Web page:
- The Washington Times - Tuesday, March 19, 2019

When Brazilian President Jair Bolsonaro slammed “fake news” Tuesday, President Trump beamed like a proud father.

Mr. Trump responded with some of his most effusive praise, saying he will designate Brazil as a special “non-NATO ally” to the U.S. and may even try to get the South American nation invited to fully join the Northern Hemisphere’s most successful security alliance.

“The relationship we have right now with Brazil has never been better,” Mr. Trump said from the Oval Office. “I think there was a lot of hostility with other presidents. There’s zero hostility with me.”

Mr. Bolsonaro, the “Trump of the Tropics,” swept into Washington this week hoping to lock down the role of Mr. Trump’s global sidekick. He seemed to ace the test, serving as Mr. Trump’s echo in cheering his push for freer trade, taking a tough line on Venezuela and socialism, and pushing back on political correctness.

Most notably, the South American said he fully expects Mr. Trump to win again in 2020.

“I think everyone will repeat their vote here in America,” Mr. Bolsonaro said during a joint press conference in the White House Rose Garden.

“I agree,” Mr. Trump said.

The U.S. president praised Mr. Bolsonaro’s toughness after a knife attack during last year’s campaign and spotlighted Mr. Bolsonaro’s son, Eduardo, on the world stage, saying he stepped up while his father recovered.

A Brazilian leader hasn’t met with a U.S. president since 2015, when President Obama welcomed President Dilma Rousseff. At the time, leaders were trying to repair relations after Ms. Rousseff canceled a 2013 trip upon learning the U.S. government snooped on her electronic communications.

Mr. Bolsonaro, who became president Jan. 1, picked the U.S. as the site of his first major bilateral visit abroad, signaling his intent to make the U.S., via Mr. Trump, his best friend in the Western Hemisphere and reset ties between the large democracies.

Mr. Bolsonaro laid the groundwork for his visit during last year’s campaign, imitating Mr. Trump’s no-holds-barred style while vowing to tackle regulations, limit immigration and stamp out crime.

Mr. Trump took notice.

“They say he’s the Donald Trump of South America. Do you believe that? And he’s happy with that. If he wasn’t, I wouldn’t like the country so much. But I like him,” Mr. Trump said during the American Farm Bureau Federation convention in New Orleans in January.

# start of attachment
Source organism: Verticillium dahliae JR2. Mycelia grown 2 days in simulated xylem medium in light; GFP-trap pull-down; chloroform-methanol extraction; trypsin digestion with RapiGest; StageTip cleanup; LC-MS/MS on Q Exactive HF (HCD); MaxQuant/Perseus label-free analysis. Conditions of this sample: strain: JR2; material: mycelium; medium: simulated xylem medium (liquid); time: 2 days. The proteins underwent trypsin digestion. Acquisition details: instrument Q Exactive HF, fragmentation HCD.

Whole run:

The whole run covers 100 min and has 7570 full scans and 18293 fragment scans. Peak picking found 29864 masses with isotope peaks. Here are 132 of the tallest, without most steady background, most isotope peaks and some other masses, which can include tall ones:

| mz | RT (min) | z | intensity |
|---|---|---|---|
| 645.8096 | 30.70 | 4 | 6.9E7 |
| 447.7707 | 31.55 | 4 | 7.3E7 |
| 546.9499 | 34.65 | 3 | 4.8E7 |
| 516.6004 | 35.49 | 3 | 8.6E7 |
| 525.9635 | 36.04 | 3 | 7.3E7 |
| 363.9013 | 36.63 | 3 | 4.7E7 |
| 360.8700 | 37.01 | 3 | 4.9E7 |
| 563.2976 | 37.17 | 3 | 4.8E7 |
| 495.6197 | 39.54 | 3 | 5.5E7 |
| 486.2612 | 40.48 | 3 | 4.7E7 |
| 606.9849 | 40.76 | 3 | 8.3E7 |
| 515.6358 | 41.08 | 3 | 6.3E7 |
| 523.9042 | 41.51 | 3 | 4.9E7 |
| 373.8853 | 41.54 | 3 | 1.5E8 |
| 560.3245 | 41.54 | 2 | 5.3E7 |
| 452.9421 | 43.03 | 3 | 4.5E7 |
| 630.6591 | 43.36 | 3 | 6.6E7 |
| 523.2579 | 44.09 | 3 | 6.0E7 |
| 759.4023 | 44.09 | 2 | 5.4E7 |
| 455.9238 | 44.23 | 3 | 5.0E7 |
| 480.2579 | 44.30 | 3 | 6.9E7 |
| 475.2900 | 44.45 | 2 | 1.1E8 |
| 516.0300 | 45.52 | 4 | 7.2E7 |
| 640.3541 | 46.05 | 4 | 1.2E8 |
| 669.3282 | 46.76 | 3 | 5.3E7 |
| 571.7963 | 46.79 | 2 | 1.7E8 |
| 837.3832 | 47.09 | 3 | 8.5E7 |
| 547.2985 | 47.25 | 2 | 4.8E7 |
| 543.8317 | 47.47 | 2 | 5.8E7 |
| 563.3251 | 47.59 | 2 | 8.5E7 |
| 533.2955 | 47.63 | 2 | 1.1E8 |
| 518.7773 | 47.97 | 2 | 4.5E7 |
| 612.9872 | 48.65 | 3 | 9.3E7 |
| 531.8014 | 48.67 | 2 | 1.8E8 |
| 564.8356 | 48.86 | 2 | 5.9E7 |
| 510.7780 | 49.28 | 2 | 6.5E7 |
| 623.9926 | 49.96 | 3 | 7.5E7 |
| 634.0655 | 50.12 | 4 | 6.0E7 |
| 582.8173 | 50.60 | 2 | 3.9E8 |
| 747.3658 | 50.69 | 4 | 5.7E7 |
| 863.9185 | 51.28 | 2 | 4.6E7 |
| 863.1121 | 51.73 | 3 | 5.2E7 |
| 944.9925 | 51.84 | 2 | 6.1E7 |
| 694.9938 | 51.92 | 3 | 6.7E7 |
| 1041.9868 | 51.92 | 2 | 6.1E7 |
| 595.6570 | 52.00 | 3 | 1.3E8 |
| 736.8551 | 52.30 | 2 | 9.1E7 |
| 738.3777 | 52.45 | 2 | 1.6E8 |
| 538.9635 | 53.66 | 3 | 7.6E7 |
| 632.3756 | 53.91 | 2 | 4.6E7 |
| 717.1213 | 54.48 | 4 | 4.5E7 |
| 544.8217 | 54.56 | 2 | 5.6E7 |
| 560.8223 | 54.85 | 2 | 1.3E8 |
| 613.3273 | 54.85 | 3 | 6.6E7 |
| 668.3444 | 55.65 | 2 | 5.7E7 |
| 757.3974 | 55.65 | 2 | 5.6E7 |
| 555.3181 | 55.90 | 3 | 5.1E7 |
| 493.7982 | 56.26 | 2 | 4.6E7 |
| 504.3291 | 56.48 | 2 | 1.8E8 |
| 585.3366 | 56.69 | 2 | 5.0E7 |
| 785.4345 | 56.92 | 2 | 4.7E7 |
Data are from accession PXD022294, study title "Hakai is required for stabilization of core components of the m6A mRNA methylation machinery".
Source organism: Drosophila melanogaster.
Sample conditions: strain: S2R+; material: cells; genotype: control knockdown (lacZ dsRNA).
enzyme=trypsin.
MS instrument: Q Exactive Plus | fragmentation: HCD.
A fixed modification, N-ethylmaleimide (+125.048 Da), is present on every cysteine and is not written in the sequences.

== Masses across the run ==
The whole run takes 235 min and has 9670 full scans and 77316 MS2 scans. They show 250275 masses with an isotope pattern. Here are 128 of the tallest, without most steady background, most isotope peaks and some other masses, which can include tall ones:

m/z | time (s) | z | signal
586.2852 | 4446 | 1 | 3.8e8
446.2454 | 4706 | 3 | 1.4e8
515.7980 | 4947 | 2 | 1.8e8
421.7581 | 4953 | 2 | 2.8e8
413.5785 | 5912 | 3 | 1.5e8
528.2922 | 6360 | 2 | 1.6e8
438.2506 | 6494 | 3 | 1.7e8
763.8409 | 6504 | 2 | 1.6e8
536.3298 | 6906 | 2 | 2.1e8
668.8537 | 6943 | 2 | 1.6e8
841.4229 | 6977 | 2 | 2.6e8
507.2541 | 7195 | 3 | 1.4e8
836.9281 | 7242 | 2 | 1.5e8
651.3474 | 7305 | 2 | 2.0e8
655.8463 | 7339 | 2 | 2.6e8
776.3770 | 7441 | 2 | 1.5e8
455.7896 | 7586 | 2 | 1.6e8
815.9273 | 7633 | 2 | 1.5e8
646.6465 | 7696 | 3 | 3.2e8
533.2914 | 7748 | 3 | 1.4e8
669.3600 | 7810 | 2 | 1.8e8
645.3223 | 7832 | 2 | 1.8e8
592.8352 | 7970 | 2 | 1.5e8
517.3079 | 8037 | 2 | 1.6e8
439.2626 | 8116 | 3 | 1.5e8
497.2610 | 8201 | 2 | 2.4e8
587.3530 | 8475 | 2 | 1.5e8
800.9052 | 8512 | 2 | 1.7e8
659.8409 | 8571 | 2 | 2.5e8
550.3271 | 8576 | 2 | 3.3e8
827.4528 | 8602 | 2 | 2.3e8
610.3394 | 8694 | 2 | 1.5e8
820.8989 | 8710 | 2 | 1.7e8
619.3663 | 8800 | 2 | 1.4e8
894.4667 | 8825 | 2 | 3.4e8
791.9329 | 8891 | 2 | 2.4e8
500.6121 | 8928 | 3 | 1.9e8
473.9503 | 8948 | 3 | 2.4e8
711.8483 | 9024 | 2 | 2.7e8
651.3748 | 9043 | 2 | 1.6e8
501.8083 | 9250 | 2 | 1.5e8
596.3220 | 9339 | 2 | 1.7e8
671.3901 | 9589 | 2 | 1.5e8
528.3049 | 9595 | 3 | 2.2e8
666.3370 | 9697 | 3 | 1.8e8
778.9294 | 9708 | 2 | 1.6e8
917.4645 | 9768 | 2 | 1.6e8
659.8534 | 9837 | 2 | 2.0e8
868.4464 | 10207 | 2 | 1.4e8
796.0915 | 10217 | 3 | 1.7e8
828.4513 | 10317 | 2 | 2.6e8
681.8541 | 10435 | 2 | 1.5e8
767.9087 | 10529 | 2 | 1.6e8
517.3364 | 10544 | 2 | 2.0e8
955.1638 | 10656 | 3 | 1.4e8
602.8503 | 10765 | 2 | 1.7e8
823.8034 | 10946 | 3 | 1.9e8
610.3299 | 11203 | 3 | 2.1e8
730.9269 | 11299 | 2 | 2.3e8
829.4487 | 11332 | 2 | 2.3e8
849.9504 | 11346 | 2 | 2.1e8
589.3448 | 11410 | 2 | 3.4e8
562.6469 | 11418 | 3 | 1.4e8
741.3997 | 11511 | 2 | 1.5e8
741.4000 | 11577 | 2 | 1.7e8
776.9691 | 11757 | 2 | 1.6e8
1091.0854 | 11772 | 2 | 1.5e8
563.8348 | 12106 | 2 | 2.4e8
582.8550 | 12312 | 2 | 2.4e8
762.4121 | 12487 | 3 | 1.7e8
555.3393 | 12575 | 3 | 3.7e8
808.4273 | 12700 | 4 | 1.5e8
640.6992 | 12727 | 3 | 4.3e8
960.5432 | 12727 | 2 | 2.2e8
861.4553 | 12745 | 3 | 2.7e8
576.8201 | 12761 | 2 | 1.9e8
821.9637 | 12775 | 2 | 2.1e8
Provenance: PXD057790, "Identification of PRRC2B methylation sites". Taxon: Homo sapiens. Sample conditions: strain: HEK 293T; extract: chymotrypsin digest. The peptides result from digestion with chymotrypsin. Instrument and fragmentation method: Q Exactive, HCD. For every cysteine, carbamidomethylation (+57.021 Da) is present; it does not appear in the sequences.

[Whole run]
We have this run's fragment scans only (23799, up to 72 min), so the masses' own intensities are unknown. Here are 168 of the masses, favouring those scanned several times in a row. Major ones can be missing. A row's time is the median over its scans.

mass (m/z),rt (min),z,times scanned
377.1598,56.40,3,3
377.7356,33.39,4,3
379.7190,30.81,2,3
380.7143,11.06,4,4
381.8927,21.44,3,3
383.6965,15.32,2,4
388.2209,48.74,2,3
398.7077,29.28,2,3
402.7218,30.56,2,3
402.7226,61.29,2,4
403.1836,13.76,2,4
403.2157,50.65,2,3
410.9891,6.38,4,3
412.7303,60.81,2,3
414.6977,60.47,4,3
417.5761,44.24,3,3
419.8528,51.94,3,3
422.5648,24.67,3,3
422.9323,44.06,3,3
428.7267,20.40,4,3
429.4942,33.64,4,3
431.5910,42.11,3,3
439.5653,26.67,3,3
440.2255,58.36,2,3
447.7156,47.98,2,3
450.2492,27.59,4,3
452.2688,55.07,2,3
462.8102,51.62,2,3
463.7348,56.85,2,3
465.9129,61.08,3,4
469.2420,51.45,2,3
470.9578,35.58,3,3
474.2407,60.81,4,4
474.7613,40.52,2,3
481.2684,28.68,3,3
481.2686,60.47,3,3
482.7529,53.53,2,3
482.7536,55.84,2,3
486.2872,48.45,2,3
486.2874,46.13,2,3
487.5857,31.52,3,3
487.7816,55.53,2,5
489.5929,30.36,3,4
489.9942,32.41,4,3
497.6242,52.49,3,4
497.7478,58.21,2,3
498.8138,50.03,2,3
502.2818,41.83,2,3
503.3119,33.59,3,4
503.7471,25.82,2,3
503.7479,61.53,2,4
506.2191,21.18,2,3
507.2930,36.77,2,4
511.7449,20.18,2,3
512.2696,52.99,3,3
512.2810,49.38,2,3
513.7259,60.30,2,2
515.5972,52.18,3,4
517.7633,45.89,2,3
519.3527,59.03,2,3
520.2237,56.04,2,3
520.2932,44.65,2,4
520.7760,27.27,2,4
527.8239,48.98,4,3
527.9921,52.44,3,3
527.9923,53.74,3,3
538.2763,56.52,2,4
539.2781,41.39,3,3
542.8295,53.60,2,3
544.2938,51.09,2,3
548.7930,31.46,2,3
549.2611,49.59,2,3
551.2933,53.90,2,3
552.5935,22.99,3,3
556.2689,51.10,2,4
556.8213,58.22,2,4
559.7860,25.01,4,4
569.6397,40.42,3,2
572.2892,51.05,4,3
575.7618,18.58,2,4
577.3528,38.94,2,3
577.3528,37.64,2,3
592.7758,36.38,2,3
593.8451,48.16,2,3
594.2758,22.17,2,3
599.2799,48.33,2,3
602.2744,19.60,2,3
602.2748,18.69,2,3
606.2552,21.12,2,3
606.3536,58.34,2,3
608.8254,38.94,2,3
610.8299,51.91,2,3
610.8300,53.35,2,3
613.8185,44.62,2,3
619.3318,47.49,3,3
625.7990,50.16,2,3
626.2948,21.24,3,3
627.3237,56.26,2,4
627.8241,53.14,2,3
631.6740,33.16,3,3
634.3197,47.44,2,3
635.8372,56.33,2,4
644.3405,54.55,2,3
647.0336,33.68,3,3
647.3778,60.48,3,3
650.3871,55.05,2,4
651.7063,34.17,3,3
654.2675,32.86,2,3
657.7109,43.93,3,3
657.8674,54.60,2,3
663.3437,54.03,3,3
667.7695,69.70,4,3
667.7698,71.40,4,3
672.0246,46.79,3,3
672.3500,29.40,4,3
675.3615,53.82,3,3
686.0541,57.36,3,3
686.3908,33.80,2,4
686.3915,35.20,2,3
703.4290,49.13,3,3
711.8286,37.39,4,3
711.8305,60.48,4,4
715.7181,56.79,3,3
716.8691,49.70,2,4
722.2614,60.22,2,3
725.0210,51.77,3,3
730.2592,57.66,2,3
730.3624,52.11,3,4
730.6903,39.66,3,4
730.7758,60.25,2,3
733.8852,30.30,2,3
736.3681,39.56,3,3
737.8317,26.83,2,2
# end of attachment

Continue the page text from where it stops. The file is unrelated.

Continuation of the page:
On Tuesday, standing side-by-side, both men said the courtship was starting to pay off.

Mr. Bolsonaro said he’s willing to exempt Americans from tourist-visa requirements and let U.S. companies conduct space launches from his country. Even as the White House picks trade fights elsewhere, Brazil is set to import 750,000 tons of American wheat, while the U.S. eyes importation of pork and beef in exchange.

The two reiterated their commitment to nudging aside Venezuelan strongman Nicolas Maduro, who has been blamed for widespread poverty, hunger and power outages in the Brazilian neighbor. Yet they were coy about using military might, should Mr. Maduro continue to refuse to give way to Juan Guaido, the National Assembly leader who declared himself the interim president.

Mr. Trump was clearer about Brazil’s status vis-a-vis the North Atlantic Treaty Organization, saying he intends to designate the country as a “major non-NATO ally.”

The status would give the South American nation special privileges, such as better access to purchases of U.S. military equipment and quicker export processing. Seventeen countries enjoy the status, and Brazil would be the second Latin American country, after Argentina, to receive the designation.

The U.S. president suggested even bigger things may be in store.

“Have to talk to a lot of people, but maybe a NATO ally,” Mr. Trump said.

The leaders capped the friendship with the ultimate sign of Brazilian friendship — an exchange of soccer jerseys.

The White House gave Mr. Bolsonaro a U.S. national team shirt, while Mr. Trump received a No. 10 Brazil shirt — the number Pele donned as a three-time World Cup winner.

“You know, Brazil is a great, great soccer power and a great country,” Mr. Trump said. “They have great, great players. I can still remember Pele and so many others.”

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